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JAMA. 1936;107(3):215-216. doi:10.1001/jama.1936.02770290043015.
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As was pointed out recently in these columns,1 milk has become increasingly popular during the last few years as a vehicle for vitamin D as "yeast milk," fortified milk or irradiated milk. Although there is still some question regarding the relative merits of these three forms, current agreement appears to favor the view that vitamin D milk in general is particularly effective as an antirachitic agent. Several explanations of its peculiar efficacy have been proposed: that different forms of vitamin D exist and that the predominating type in milk is especially effective; that the potency of vitamin D from animal origin exceeds that of the substance from plant origin; that the inherent calcium and phosphorus or the cholesterol content of milk is of primary importance.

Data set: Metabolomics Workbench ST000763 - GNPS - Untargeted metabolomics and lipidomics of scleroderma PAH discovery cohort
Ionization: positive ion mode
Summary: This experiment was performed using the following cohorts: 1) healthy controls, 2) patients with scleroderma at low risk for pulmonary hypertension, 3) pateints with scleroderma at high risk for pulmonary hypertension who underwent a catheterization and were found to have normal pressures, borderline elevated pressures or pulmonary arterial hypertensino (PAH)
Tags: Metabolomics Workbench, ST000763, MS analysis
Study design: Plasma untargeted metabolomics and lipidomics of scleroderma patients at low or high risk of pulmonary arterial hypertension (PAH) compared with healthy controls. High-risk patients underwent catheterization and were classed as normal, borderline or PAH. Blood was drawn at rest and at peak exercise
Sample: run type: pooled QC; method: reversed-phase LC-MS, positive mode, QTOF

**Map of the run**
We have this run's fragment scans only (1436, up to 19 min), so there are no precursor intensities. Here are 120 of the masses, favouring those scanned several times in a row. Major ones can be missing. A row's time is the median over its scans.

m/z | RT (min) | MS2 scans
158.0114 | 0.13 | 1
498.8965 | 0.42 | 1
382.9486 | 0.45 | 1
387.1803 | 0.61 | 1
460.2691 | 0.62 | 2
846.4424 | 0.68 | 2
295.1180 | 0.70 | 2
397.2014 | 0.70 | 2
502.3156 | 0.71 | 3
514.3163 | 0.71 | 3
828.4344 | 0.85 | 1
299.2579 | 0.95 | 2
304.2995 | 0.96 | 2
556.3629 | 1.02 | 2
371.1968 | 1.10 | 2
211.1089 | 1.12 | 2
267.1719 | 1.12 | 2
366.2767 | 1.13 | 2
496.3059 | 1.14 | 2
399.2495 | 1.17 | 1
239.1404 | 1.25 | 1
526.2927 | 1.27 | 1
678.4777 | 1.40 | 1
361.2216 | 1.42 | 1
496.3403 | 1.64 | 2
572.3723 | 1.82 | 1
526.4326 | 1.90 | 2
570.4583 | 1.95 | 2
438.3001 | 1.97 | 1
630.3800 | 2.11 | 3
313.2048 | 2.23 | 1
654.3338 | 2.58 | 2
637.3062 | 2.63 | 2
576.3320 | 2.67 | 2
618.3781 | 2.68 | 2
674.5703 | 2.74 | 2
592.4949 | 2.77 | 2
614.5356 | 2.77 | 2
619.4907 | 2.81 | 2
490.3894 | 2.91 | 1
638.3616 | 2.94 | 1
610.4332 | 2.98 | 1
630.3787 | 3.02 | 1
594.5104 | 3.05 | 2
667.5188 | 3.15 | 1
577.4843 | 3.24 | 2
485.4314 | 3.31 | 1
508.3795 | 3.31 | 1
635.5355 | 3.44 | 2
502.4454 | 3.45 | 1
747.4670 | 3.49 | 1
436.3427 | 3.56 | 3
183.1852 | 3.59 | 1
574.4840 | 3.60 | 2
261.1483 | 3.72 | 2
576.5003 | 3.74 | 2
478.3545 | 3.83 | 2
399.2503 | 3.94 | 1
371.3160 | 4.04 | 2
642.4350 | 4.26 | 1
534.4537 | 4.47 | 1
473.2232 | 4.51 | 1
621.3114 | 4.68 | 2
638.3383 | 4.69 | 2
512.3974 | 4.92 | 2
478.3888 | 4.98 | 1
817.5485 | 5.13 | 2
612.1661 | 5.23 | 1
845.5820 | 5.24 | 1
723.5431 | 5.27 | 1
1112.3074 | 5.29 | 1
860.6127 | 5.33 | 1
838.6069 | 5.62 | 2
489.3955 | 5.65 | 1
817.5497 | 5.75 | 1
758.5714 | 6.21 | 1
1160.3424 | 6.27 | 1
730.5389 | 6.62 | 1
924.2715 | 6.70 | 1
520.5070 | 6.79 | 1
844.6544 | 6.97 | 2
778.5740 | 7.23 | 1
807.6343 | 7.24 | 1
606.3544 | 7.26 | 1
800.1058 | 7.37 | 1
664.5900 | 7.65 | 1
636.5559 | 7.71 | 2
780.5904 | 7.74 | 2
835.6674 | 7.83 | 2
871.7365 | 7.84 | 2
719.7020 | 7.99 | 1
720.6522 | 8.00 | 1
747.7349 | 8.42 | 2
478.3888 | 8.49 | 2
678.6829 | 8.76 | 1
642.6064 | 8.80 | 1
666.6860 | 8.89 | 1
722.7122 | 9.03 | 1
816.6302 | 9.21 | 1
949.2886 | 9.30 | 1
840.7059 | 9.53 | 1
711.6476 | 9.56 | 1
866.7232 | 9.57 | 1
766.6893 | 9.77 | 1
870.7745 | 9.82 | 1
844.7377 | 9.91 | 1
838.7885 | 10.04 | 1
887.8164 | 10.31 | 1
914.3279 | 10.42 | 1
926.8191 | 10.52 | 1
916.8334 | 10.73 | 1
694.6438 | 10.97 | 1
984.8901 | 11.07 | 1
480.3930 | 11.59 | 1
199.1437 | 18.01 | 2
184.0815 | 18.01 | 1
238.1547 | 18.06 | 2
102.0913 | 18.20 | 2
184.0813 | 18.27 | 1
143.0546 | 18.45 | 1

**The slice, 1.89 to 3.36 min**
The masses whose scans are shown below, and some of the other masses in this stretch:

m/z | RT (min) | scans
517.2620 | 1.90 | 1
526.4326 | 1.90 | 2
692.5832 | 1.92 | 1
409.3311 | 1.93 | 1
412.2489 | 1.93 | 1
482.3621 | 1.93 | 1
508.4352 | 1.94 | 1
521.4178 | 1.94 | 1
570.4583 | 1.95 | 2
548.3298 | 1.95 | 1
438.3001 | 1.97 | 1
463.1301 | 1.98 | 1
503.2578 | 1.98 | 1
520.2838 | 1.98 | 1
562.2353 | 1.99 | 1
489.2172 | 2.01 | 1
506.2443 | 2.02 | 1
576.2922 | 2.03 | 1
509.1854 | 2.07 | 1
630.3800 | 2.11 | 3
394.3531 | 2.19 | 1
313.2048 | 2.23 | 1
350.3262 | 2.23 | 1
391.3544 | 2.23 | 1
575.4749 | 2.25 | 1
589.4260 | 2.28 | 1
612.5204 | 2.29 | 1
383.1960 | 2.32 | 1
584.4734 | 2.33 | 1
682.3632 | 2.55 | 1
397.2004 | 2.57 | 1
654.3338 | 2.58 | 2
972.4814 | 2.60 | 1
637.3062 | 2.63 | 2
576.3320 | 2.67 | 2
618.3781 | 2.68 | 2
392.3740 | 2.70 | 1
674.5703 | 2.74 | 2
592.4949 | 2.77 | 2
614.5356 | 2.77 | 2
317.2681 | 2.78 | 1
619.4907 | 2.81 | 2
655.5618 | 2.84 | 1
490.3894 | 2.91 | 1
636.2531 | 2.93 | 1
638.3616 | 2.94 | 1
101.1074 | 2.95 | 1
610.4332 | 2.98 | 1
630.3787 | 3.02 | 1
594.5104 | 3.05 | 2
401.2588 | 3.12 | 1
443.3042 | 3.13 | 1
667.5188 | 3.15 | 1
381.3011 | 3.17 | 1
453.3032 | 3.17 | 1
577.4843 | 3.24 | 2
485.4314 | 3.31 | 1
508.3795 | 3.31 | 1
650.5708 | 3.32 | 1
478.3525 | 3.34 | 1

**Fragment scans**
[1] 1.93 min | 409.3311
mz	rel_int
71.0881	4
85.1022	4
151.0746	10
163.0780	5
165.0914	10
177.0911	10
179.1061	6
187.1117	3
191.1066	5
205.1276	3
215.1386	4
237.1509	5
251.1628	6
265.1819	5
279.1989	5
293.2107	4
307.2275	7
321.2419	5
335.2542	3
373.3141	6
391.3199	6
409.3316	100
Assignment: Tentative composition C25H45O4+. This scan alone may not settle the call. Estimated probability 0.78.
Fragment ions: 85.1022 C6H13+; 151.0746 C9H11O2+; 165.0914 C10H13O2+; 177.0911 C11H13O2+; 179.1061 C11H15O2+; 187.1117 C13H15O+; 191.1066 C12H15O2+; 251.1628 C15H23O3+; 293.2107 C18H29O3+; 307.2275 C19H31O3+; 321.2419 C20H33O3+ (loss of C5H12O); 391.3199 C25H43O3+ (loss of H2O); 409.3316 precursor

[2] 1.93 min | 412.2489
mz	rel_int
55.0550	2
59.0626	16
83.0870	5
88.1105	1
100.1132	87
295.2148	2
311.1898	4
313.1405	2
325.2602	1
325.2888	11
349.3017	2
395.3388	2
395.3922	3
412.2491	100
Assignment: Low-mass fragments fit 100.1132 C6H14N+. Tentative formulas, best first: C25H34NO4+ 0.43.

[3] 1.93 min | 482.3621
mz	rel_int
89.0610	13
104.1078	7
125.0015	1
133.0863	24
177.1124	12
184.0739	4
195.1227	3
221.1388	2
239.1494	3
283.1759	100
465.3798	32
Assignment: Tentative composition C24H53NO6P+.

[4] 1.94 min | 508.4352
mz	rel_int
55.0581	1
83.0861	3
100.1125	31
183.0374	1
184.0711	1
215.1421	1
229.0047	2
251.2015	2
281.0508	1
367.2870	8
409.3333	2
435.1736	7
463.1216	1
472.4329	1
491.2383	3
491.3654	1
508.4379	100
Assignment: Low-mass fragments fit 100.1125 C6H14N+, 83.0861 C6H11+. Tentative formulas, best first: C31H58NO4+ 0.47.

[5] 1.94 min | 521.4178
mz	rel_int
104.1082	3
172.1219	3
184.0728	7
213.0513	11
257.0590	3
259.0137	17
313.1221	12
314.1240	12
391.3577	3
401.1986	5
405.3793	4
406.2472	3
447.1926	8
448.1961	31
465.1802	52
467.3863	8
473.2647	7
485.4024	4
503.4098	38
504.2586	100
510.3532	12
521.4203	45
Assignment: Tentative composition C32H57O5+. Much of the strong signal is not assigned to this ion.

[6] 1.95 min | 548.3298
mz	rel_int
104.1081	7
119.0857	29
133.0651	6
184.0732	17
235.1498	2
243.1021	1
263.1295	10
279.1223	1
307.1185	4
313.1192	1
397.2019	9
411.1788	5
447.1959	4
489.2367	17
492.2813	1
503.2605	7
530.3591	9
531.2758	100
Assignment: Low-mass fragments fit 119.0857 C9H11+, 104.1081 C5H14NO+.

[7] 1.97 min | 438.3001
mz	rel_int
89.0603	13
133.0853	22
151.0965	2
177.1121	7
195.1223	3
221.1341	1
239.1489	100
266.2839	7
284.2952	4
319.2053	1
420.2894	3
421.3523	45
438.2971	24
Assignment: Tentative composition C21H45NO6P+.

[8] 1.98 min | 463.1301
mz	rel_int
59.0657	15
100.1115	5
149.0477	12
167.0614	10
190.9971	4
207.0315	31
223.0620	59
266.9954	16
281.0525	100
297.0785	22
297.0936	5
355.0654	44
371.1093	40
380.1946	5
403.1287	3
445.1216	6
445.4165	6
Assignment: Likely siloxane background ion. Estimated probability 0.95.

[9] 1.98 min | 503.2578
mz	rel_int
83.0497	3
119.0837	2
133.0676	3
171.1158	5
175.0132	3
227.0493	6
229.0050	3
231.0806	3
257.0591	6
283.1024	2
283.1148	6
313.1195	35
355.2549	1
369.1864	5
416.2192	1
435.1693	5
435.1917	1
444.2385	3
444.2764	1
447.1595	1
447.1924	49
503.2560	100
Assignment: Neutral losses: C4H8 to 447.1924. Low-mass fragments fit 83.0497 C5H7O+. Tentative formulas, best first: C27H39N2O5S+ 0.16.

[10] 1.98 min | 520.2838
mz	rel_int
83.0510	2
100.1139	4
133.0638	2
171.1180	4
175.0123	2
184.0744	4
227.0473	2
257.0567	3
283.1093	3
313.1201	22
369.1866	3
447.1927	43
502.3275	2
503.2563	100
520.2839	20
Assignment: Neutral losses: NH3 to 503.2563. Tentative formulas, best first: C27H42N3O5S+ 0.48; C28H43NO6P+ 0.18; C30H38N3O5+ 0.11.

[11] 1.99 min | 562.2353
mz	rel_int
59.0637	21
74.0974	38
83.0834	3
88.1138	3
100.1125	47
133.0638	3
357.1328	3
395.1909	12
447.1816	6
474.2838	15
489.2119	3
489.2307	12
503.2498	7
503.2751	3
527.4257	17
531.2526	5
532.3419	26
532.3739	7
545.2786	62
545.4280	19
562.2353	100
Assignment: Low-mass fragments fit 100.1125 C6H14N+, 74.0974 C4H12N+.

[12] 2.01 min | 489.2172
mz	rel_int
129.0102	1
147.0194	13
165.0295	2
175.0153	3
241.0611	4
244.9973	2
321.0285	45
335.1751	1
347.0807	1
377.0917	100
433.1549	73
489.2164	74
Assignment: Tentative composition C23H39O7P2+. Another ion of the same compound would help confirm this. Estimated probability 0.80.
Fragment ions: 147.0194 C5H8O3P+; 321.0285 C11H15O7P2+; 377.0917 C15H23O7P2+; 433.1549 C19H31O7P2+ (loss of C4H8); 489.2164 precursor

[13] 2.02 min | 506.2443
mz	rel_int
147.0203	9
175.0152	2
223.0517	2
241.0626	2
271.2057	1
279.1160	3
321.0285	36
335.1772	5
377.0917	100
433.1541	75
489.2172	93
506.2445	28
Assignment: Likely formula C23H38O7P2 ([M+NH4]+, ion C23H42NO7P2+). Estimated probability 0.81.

Recently an attempt has been made2 to ascertain the identity of the constituent or constituents of milk concerned in endowing this fluid with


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